"Making a short horror film was really influential in how I thought about the visual side of the record," she continues, referencing The Birthday Party, her contribution to horror anthology flick XX. "I started writing with my friend Willo Perron, my creative director, on this. We started rapping about the aesthetic, back in March and the record wasn't anywhere near done at that point. The visuals were influencing the music; the music was influencing the visuals. It really was symbiotic in a way it never had been in the past."
The mood board ideas of "manic panic, sexy Pee-Wee's Playhouse and a dominatrix at the mental institution," set the tone for the world of ‘MASSEDUCTION'. "We live in really absurd times, so this was how we could really lean into the absurdity of the times but also have it be sexy. It's an odd balance, to be absurd and sexy." Especially when you have the sincerity of it all. "You'd have to, otherwise there'd be nothing rooting the whole thing. It's a very sincere record, very heart on sleeve, but if I were to draw the exact visual analogue to the music, it would be Metallica's ‘Black Album'. I needed a visual that had some humour and some buoyancy to it."
Annie Clark is well aware how silly this all is. Live, she's the only person on stage. The people handing her instruments wear ski masks, and she's backed by videos of herself, in various guises. It could be really self-indulgent, but it never is. "It's not like I'm taking myself particularly seriously in any of the videos. None of it's done for beauty. It's just kinda bonkers and weird. I just thought it was funny. I mean, life is ridiculous," she shrugs. "Donald Trump is President of the United States, what absurd clown hell are we living in?" And that humour and brevity help her stay on a level with her audience. We're all in on the joke.
"People are smart, and the second you underestimate them, you're done for. I have tremendous respect for the audience and the audience's intelligence. I've never tried to pander or do, ‘Teeheehee, you're not in on this. You don't get it.' It's not that at all." Instead, there's an intimate connection between Annie and her audience. ‘MASSEDUCTION' gets to the bone of emotion, offering validation and community, without breaking the spell. "I've never heard an artist explain what a song is about to them and gone, 'Oh my god; I love this song so much more'. Ever. I remember being so bummed out when I heard ‘Martha My Dear' from [The Beatles'] ‘The White Album' is about Paul McCartney's dog. The song is ruined for me. People don't need to know that stuff. They really don't. It ruins it for them, and that's not my goal."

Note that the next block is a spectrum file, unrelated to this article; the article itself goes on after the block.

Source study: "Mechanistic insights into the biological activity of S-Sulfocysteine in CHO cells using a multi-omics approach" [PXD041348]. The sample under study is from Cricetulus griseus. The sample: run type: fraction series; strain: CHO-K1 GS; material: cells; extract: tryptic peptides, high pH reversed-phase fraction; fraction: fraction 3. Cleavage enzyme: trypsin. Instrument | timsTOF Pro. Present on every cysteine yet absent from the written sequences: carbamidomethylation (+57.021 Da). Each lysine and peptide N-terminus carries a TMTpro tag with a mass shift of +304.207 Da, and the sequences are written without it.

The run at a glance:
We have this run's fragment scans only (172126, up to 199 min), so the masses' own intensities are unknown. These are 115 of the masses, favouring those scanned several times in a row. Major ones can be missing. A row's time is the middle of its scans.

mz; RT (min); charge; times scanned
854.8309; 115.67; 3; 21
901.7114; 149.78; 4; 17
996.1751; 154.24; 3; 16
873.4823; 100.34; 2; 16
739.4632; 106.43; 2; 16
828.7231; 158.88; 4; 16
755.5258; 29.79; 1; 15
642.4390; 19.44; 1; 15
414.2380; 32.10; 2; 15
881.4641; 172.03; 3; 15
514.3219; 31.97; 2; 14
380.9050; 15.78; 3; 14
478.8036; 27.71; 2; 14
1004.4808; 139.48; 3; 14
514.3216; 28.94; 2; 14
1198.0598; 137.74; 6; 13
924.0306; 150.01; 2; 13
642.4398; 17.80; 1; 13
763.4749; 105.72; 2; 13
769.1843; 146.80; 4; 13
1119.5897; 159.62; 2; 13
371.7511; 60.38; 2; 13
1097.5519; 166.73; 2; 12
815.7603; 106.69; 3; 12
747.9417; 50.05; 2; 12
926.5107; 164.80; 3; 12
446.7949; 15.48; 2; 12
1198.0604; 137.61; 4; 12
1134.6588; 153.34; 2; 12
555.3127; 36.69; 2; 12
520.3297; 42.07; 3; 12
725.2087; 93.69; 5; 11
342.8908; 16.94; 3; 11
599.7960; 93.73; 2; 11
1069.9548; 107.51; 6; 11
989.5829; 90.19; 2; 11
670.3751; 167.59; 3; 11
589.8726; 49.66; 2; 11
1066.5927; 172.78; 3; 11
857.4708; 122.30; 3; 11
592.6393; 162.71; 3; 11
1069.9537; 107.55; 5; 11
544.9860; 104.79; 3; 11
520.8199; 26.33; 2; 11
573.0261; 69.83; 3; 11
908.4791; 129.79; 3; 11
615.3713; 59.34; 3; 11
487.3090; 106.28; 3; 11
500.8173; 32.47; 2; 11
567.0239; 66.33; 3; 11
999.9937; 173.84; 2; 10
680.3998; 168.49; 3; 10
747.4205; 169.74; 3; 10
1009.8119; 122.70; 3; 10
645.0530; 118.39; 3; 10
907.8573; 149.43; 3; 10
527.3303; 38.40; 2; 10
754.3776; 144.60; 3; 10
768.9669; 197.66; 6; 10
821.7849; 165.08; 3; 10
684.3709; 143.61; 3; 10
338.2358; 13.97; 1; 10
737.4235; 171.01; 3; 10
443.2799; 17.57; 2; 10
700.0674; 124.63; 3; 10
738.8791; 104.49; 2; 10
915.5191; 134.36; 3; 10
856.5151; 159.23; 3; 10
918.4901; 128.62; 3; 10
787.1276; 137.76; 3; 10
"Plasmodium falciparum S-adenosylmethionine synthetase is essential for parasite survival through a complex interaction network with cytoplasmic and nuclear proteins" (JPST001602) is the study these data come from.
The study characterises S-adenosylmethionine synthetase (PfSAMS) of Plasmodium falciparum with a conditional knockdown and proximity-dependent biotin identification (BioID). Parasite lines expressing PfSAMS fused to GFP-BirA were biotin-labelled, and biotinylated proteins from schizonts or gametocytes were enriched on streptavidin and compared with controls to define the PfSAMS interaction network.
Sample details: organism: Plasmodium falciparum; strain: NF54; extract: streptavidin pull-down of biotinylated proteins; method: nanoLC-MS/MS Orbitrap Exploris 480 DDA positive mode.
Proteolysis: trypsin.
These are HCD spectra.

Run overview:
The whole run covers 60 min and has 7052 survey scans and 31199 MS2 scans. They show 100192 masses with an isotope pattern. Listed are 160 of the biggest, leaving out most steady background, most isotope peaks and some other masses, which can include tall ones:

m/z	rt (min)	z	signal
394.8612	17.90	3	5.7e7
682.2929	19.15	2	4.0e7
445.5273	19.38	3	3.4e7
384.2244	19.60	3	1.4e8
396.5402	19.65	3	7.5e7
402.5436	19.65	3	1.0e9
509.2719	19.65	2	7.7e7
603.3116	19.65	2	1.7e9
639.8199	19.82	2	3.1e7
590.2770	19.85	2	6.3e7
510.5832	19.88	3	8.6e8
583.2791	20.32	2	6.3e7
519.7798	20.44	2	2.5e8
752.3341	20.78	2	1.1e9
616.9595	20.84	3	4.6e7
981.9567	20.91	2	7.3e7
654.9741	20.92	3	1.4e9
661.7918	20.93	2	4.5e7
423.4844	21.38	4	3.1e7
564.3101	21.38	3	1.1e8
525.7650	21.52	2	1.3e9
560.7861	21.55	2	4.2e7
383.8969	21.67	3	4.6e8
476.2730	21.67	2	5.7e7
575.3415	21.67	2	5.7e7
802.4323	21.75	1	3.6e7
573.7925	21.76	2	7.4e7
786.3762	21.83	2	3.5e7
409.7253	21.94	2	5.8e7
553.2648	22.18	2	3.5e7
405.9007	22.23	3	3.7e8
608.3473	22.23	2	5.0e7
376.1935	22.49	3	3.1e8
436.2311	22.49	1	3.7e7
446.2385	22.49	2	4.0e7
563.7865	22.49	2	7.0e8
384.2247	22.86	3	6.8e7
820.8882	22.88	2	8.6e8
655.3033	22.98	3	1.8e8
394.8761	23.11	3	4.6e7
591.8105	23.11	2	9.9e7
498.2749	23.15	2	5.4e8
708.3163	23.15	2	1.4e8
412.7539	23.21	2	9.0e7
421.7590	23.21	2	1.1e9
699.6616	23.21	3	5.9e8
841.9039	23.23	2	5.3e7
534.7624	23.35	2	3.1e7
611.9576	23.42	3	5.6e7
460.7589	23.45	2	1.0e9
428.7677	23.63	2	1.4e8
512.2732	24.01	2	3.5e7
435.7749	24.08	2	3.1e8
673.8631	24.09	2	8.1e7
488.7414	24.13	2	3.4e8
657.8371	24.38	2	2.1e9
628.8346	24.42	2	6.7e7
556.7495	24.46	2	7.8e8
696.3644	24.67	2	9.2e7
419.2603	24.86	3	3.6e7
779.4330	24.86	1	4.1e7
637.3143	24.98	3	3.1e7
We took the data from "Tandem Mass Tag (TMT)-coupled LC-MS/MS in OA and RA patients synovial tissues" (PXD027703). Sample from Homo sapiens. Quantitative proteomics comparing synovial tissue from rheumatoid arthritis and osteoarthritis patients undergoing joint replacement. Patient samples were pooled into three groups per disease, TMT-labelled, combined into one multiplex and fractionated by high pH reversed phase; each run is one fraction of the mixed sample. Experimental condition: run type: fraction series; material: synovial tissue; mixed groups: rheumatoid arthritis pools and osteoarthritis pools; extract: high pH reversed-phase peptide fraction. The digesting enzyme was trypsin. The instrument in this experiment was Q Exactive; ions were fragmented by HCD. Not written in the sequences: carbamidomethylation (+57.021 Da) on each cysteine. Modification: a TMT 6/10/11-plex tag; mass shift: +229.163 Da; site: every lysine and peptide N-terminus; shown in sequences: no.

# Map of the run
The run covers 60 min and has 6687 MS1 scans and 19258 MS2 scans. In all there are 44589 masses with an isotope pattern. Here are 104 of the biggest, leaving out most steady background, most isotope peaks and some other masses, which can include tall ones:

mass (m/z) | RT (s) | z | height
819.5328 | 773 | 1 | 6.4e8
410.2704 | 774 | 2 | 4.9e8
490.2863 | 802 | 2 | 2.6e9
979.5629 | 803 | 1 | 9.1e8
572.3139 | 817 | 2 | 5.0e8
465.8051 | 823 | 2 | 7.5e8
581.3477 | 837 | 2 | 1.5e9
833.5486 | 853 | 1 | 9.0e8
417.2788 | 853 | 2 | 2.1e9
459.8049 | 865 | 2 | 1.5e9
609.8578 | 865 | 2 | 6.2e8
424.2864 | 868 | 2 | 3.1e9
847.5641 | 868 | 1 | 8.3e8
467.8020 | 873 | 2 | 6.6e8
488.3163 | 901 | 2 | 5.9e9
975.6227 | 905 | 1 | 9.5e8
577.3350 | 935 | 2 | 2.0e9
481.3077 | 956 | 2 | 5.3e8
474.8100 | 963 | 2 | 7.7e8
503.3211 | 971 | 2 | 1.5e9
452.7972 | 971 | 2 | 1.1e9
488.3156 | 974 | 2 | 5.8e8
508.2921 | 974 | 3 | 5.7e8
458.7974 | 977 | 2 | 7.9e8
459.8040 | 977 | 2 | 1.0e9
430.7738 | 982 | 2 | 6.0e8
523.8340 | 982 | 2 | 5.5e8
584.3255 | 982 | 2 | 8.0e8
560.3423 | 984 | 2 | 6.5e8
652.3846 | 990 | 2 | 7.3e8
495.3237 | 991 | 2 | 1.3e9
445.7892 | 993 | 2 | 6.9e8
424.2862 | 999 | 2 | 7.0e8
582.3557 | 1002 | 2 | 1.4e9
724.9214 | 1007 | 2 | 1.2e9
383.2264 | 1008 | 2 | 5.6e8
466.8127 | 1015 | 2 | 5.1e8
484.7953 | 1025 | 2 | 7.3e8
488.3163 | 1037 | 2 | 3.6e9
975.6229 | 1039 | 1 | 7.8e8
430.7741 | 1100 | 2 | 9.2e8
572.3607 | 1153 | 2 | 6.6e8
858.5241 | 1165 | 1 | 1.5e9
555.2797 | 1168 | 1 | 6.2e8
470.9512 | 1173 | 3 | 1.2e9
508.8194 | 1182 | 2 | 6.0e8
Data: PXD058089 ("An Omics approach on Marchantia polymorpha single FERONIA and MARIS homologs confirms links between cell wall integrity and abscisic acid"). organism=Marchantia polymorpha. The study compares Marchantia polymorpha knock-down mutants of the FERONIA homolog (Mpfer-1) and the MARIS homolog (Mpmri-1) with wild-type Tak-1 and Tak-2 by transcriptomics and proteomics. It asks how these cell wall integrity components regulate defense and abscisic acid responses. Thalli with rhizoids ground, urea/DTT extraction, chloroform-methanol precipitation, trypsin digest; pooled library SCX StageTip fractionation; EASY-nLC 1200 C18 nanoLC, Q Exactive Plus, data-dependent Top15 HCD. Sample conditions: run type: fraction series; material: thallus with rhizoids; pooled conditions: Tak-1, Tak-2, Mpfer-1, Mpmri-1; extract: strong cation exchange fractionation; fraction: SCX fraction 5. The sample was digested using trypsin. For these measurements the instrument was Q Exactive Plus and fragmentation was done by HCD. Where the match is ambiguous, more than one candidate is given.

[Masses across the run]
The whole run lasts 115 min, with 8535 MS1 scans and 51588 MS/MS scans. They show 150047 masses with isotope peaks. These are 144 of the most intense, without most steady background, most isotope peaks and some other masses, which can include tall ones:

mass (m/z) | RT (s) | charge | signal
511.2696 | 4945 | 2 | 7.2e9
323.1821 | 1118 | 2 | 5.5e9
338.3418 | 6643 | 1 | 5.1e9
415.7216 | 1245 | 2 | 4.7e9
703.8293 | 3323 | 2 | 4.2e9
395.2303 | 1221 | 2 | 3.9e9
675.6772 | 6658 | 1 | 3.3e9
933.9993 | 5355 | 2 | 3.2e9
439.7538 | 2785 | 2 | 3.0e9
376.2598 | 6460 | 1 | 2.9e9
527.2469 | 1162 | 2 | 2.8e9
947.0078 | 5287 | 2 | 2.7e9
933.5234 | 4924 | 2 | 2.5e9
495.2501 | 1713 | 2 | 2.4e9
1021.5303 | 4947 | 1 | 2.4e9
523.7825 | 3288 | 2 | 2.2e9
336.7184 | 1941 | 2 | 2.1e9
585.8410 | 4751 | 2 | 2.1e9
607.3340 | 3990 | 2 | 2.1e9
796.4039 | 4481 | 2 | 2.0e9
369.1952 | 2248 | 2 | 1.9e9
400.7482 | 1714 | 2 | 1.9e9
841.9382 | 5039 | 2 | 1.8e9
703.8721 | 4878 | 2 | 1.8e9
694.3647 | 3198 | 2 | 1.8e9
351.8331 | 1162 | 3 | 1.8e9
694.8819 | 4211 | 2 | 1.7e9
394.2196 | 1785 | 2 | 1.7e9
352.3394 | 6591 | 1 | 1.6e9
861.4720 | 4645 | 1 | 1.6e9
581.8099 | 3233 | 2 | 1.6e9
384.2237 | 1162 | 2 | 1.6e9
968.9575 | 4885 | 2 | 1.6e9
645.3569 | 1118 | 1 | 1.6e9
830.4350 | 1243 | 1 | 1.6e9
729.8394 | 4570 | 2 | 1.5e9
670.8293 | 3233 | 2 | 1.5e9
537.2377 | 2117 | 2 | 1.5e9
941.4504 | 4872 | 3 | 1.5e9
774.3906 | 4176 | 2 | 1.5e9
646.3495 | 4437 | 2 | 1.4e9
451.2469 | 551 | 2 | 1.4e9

Like her place in the world, St. Vincent doesn't spend much time thinking about why her music connects. She doesn't know, and that's good enough for her. "Presumably for the same reasons, in a global sense, art makes you feel understood and not alone and so, that's probably a feeling people have listening to it," she offers. It's not why Annie makes art, though. "I can't not do it," she starts. "I think about going to Lausanne in Switzerland and going to this museum and seeing this quote-unquote outsider art. There was this woman who had been put in this mental institution, more or less against her will. I don't know how many people go to a mental institution super willingly, but she was in her forties or fifties, she knew that she was never going get out, she knew she was never going to get married or anything. But her dream was to get married and to wear white on her wedding day. She made the most gorgeous wedding dress you've ever seen out of toilet paper and spit. And that was because she had an irreparable desire to make things. I have that. I just want to make things. I can't even tell you why; it's just necessary for survival."
That need to create a universe for her own use is still the divine force behind 'MASSEDUCTION', despite the glare of the spotlight. "I heard the tales, fortune and blame. Tigers and wolves defanged by fame," warns ‘Pills', putting the reoccurring disconnect into pointed words. "I'm not particularly famous, so this isn't me harbouring illusions about my status by any means," she considers, "but there is certainly an anxiety about falling into trappings of success that ultimately take you away from making good music. A lot of people get comfortable, and then the fire dies down because it just becomes about making sure they can keep affording the five mortgages or put the down payment on the condo in Boca. I was just wary of that, but it wasn't, ‘God, I'm so famous now. I can't deal with my life' by any means. 'I wish I could go to the shops, but I get hassled now'. Not at all."
She doesn't think people read too much into her art, "but as far as the interpretation of it, people ask me to speak to their thesis all the time. One, I don't think it's really my place and two, the songs and the meaning of it all still reveal themselves to me. With this record and the show, so many things were intuitive. ‘This really moves me, let's go there'. I don't know why watching people stretch in slow motion in gimp outfits paired with ‘Slow Disco' makes me feel tremendous sadness, but it does, so maybe that's okay. I feel it, so let's go there. I'm not thinking this is a commentary on the state of narcissism and the male gaze, which isn't to say they're not there, but my focus is on making something that is meaningful. And a lot of times, I don't know the full extent of why. That's just instinct. That's just art. That's why it's so exciting."
Taken from the December/January issue of Dork, out now.